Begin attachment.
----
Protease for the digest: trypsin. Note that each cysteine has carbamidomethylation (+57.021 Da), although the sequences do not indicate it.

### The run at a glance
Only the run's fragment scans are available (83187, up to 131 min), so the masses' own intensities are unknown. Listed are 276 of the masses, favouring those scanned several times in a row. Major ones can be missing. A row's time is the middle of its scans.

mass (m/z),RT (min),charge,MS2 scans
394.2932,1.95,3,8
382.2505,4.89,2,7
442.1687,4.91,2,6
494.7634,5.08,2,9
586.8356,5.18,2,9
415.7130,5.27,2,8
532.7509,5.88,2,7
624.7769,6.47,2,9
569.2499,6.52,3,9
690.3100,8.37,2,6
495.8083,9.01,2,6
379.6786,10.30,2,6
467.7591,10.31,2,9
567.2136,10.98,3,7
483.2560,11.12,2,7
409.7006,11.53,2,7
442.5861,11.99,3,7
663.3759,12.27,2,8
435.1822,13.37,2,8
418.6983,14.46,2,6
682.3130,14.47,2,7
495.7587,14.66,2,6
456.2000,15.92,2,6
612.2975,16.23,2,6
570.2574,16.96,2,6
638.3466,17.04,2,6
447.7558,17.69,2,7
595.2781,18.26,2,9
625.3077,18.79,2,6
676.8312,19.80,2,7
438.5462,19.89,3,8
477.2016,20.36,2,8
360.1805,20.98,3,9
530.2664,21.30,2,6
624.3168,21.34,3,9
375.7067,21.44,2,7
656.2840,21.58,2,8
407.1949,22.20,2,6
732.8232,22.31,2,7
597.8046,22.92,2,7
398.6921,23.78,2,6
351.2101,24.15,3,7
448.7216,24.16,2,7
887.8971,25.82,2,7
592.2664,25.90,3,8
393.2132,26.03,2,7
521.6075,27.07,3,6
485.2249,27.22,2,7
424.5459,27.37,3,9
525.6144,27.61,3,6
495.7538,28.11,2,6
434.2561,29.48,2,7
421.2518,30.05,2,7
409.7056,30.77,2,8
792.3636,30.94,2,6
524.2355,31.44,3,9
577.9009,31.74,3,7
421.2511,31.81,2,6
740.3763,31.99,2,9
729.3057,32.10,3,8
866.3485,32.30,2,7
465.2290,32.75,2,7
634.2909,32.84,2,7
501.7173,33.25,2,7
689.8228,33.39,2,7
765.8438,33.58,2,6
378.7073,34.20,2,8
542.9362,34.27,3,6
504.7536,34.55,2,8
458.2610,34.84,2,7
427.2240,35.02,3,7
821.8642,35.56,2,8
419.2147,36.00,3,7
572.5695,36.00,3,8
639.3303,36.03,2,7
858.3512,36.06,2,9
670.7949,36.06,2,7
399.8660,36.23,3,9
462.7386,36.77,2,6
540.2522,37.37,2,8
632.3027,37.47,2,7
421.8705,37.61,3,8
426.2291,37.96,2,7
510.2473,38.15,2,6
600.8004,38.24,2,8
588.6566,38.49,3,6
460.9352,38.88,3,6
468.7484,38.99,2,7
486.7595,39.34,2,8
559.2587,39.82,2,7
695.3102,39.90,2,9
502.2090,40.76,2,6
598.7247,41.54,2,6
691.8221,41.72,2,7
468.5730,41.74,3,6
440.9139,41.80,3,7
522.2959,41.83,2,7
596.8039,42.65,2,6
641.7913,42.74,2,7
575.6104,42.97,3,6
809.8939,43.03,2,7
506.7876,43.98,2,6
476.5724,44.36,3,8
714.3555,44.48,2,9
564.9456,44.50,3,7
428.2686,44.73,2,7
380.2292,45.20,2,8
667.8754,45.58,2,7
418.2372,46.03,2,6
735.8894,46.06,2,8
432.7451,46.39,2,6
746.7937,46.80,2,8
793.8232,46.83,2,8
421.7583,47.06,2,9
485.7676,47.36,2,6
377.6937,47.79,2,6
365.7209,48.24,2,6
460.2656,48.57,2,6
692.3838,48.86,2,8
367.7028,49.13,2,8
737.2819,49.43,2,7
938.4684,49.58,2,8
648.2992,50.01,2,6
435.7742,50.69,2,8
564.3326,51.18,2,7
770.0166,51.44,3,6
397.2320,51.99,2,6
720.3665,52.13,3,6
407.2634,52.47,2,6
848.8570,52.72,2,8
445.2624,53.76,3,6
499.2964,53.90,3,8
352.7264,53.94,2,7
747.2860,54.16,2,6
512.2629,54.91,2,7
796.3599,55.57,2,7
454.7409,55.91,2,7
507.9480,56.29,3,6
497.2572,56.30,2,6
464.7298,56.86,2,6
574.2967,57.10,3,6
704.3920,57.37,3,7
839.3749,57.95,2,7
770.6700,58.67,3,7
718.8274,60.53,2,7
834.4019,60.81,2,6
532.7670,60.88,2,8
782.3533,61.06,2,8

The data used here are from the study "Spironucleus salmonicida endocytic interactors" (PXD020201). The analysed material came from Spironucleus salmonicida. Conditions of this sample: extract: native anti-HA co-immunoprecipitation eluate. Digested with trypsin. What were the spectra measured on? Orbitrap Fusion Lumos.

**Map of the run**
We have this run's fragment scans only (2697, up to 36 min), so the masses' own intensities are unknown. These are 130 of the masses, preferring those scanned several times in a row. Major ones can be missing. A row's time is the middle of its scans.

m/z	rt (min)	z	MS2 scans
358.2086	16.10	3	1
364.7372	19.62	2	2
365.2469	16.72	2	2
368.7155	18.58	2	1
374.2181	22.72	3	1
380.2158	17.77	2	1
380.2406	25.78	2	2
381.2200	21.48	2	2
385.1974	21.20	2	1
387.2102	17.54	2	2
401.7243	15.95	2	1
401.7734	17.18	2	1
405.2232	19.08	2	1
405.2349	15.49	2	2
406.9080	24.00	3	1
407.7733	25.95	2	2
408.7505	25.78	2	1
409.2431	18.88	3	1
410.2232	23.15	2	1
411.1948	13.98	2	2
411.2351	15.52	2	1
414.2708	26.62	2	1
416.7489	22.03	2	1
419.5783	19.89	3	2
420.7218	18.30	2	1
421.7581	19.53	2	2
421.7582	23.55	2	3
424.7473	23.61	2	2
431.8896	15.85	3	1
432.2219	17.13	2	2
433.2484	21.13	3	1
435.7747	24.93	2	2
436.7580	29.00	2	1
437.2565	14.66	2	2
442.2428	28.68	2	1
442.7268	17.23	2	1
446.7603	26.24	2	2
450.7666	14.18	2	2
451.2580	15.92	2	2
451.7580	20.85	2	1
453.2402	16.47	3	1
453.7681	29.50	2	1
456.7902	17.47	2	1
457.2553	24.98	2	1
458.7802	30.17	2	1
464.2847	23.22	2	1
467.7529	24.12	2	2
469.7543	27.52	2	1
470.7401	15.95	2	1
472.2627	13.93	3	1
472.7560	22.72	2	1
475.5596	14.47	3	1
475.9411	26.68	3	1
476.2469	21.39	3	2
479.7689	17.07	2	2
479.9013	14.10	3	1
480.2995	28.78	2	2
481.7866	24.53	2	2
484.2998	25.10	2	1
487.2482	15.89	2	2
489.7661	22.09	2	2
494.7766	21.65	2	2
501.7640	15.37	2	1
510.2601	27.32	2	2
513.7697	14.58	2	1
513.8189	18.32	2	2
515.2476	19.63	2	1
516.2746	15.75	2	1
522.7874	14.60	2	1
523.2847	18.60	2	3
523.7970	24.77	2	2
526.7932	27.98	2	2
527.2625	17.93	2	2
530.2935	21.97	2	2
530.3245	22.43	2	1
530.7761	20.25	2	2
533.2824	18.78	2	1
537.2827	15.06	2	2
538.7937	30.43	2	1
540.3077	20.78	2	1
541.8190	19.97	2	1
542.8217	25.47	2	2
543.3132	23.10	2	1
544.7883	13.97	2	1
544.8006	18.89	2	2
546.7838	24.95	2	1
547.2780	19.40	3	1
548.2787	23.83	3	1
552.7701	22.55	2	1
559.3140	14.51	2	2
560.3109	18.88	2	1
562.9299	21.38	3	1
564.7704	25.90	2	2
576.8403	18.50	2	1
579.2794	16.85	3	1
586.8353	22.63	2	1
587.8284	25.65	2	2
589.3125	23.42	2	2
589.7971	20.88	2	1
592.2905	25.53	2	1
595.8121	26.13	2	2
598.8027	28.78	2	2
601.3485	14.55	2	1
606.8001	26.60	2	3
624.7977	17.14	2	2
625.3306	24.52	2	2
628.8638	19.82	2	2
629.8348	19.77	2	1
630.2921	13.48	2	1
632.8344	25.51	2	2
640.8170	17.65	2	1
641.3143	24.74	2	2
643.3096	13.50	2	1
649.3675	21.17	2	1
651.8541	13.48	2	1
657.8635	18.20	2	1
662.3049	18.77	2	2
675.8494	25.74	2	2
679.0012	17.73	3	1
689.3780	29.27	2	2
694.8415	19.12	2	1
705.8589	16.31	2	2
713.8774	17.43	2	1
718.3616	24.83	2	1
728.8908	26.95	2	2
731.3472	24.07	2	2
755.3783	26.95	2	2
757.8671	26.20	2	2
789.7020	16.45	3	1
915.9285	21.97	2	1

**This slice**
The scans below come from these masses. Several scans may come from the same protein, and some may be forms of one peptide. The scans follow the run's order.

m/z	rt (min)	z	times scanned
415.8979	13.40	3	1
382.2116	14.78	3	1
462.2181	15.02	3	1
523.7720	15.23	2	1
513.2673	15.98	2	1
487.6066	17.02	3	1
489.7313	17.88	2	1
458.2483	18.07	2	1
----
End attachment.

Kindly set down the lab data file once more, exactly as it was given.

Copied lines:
Protease for the digest: trypsin. Note that each cysteine has carbamidomethylation (+57.021 Da), although the sequences do not indicate it.

### The run at a glance
Only the run's fragment scans are available (83187, up to 131 min), so the masses' own intensities are unknown. Listed are 276 of the masses, favouring those scanned several times in a row. Major ones can be missing. A row's time is the middle of its scans.

mass (m/z),RT (min),charge,MS2 scans
394.2932,1.95,3,8
382.2505,4.89,2,7
442.1687,4.91,2,6
494.7634,5.08,2,9
586.8356,5.18,2,9
415.7130,5.27,2,8
532.7509,5.88,2,7
624.7769,6.47,2,9
569.2499,6.52,3,9
690.3100,8.37,2,6
495.8083,9.01,2,6
379.6786,10.30,2,6
467.7591,10.31,2,9
567.2136,10.98,3,7
483.2560,11.12,2,7
409.7006,11.53,2,7
442.5861,11.99,3,7
663.3759,12.27,2,8
435.1822,13.37,2,8
418.6983,14.46,2,6
682.3130,14.47,2,7
495.7587,14.66,2,6
456.2000,15.92,2,6
612.2975,16.23,2,6
570.2574,16.96,2,6
638.3466,17.04,2,6
447.7558,17.69,2,7
595.2781,18.26,2,9
625.3077,18.79,2,6
676.8312,19.80,2,7
438.5462,19.89,3,8
477.2016,20.36,2,8
360.1805,20.98,3,9
530.2664,21.30,2,6
624.3168,21.34,3,9
375.7067,21.44,2,7
656.2840,21.58,2,8
407.1949,22.20,2,6
732.8232,22.31,2,7
597.8046,22.92,2,7
398.6921,23.78,2,6
351.2101,24.15,3,7
448.7216,24.16,2,7
887.8971,25.82,2,7
592.2664,25.90,3,8
393.2132,26.03,2,7
521.6075,27.07,3,6
485.2249,27.22,2,7
424.5459,27.37,3,9
525.6144,27.61,3,6
495.7538,28.11,2,6
434.2561,29.48,2,7
421.2518,30.05,2,7
409.7056,30.77,2,8
792.3636,30.94,2,6
524.2355,31.44,3,9
577.9009,31.74,3,7
421.2511,31.81,2,6
740.3763,31.99,2,9
729.3057,32.10,3,8
866.3485,32.30,2,7
465.2290,32.75,2,7
634.2909,32.84,2,7
501.7173,33.25,2,7
689.8228,33.39,2,7
765.8438,33.58,2,6
378.7073,34.20,2,8
542.9362,34.27,3,6
504.7536,34.55,2,8
458.2610,34.84,2,7
427.2240,35.02,3,7
821.8642,35.56,2,8
419.2147,36.00,3,7
572.5695,36.00,3,8
639.3303,36.03,2,7
858.3512,36.06,2,9
670.7949,36.06,2,7
399.8660,36.23,3,9
462.7386,36.77,2,6
540.2522,37.37,2,8
632.3027,37.47,2,7
421.8705,37.61,3,8
426.2291,37.96,2,7
510.2473,38.15,2,6
600.8004,38.24,2,8
588.6566,38.49,3,6
460.9352,38.88,3,6
468.7484,38.99,2,7
486.7595,39.34,2,8
559.2587,39.82,2,7
695.3102,39.90,2,9
502.2090,40.76,2,6
598.7247,41.54,2,6
691.8221,41.72,2,7
468.5730,41.74,3,6
440.9139,41.80,3,7
522.2959,41.83,2,7
596.8039,42.65,2,6
641.7913,42.74,2,7
575.6104,42.97,3,6
809.8939,43.03,2,7
506.7876,43.98,2,6
476.5724,44.36,3,8
714.3555,44.48,2,9
564.9456,44.50,3,7
428.2686,44.73,2,7
380.2292,45.20,2,8
667.8754,45.58,2,7
418.2372,46.03,2,6
735.8894,46.06,2,8
432.7451,46.39,2,6
746.7937,46.80,2,8
793.8232,46.83,2,8
421.7583,47.06,2,9
485.7676,47.36,2,6
377.6937,47.79,2,6
365.7209,48.24,2,6
460.2656,48.57,2,6
692.3838,48.86,2,8
367.7028,49.13,2,8
737.2819,49.43,2,7
938.4684,49.58,2,8
648.2992,50.01,2,6
435.7742,50.69,2,8
564.3326,51.18,2,7
770.0166,51.44,3,6
397.2320,51.99,2,6
720.3665,52.13,3,6
407.2634,52.47,2,6
848.8570,52.72,2,8
445.2624,53.76,3,6
499.2964,53.90,3,8
352.7264,53.94,2,7
747.2860,54.16,2,6
512.2629,54.91,2,7
796.3599,55.57,2,7
454.7409,55.91,2,7
507.9480,56.29,3,6
497.2572,56.30,2,6
464.7298,56.86,2,6
574.2967,57.10,3,6
704.3920,57.37,3,7
839.3749,57.95,2,7
770.6700,58.67,3,7
718.8274,60.53,2,7
834.4019,60.81,2,6
532.7670,60.88,2,8
782.3533,61.06,2,8

The data used here are from the study "Spironucleus salmonicida endocytic interactors" (PXD020201). The analysed material came from Spironucleus salmonicida. Conditions of this sample: extract: native anti-HA co-immunoprecipitation eluate. Digested with trypsin. What were the spectra measured on? Orbitrap Fusion Lumos.

**Map of the run**
We have this run's fragment scans only (2697, up to 36 min), so the masses' own intensities are unknown. These are 130 of the masses, preferring those scanned several times in a row. Major ones can be missing. A row's time is the middle of its scans.

m/z	rt (min)	z	MS2 scans
358.2086	16.10	3	1
364.7372	19.62	2	2
365.2469	16.72	2	2
368.7155	18.58	2	1
374.2181	22.72	3	1
380.2158	17.77	2	1
380.2406	25.78	2	2
381.2200	21.48	2	2
385.1974	21.20	2	1
387.2102	17.54	2	2
401.7243	15.95	2	1
401.7734	17.18	2	1
405.2232	19.08	2	1
405.2349	15.49	2	2
406.9080	24.00	3	1
407.7733	25.95	2	2
408.7505	25.78	2	1
409.2431	18.88	3	1
410.2232	23.15	2	1
411.1948	13.98	2	2
411.2351	15.52	2	1
414.2708	26.62	2	1
416.7489	22.03	2	1
419.5783	19.89	3	2
420.7218	18.30	2	1
421.7581	19.53	2	2
421.7582	23.55	2	3
424.7473	23.61	2	2
431.8896	15.85	3	1
432.2219	17.13	2	2
433.2484	21.13	3	1
435.7747	24.93	2	2
436.7580	29.00	2	1
437.2565	14.66	2	2
442.2428	28.68	2	1
442.7268	17.23	2	1
446.7603	26.24	2	2
450.7666	14.18	2	2
451.2580	15.92	2	2
451.7580	20.85	2	1
453.2402	16.47	3	1
453.7681	29.50	2	1
456.7902	17.47	2	1
457.2553	24.98	2	1
458.7802	30.17	2	1
464.2847	23.22	2	1
467.7529	24.12	2	2
469.7543	27.52	2	1
470.7401	15.95	2	1
472.2627	13.93	3	1
472.7560	22.72	2	1
475.5596	14.47	3	1
475.9411	26.68	3	1
476.2469	21.39	3	2
479.7689	17.07	2	2
479.9013	14.10	3	1
480.2995	28.78	2	2
481.7866	24.53	2	2
484.2998	25.10	2	1
487.2482	15.89	2	2
489.7661	22.09	2	2
494.7766	21.65	2	2
501.7640	15.37	2	1
510.2601	27.32	2	2
513.7697	14.58	2	1
513.8189	18.32	2	2
515.2476	19.63	2	1
516.2746	15.75	2	1
522.7874	14.60	2	1
523.2847	18.60	2	3
523.7970	24.77	2	2
526.7932	27.98	2	2
527.2625	17.93	2	2
530.2935	21.97	2	2
530.3245	22.43	2	1
530.7761	20.25	2	2
533.2824	18.78	2	1
537.2827	15.06	2	2
538.7937	30.43	2	1
540.3077	20.78	2	1
541.8190	19.97	2	1
542.8217	25.47	2	2
543.3132	23.10	2	1
544.7883	13.97	2	1
544.8006	18.89	2	2
546.7838	24.95	2	1
547.2780	19.40	3	1
548.2787	23.83	3	1
552.7701	22.55	2	1
559.3140	14.51	2	2
560.3109	18.88	2	1
562.9299	21.38	3	1
564.7704	25.90	2	2
576.8403	18.50	2	1
579.2794	16.85	3	1
586.8353	22.63	2	1
587.8284	25.65	2	2
589.3125	23.42	2	2
589.7971	20.88	2	1
592.2905	25.53	2	1
595.8121	26.13	2	2
598.8027	28.78	2	2
601.3485	14.55	2	1
606.8001	26.60	2	3
624.7977	17.14	2	2
625.3306	24.52	2	2
628.8638	19.82	2	2
629.8348	19.77	2	1
630.2921	13.48	2	1
632.8344	25.51	2	2
640.8170	17.65	2	1
641.3143	24.74	2	2
643.3096	13.50	2	1
649.3675	21.17	2	1
651.8541	13.48	2	1
657.8635	18.20	2	1
662.3049	18.77	2	2
675.8494	25.74	2	2
679.0012	17.73	3	1
689.3780	29.27	2	2
694.8415	19.12	2	1
705.8589	16.31	2	2
713.8774	17.43	2	1
718.3616	24.83	2	1
728.8908	26.95	2	2
731.3472	24.07	2	2
755.3783	26.95	2	2
757.8671	26.20	2	2
789.7020	16.45	3	1
915.9285	21.97	2	1

**This slice**
The scans below come from these masses. Several scans may come from the same protein, and some may be forms of one peptide. The scans follow the run's order.

m/z	rt (min)	z	times scanned
415.8979	13.40	3	1
382.2116	14.78	3	1
462.2181	15.02	3	1
523.7720	15.23	2	1
513.2673	15.98	2	1
487.6066	17.02	3	1
489.7313	17.88	2	1
458.2483	18.07	2	1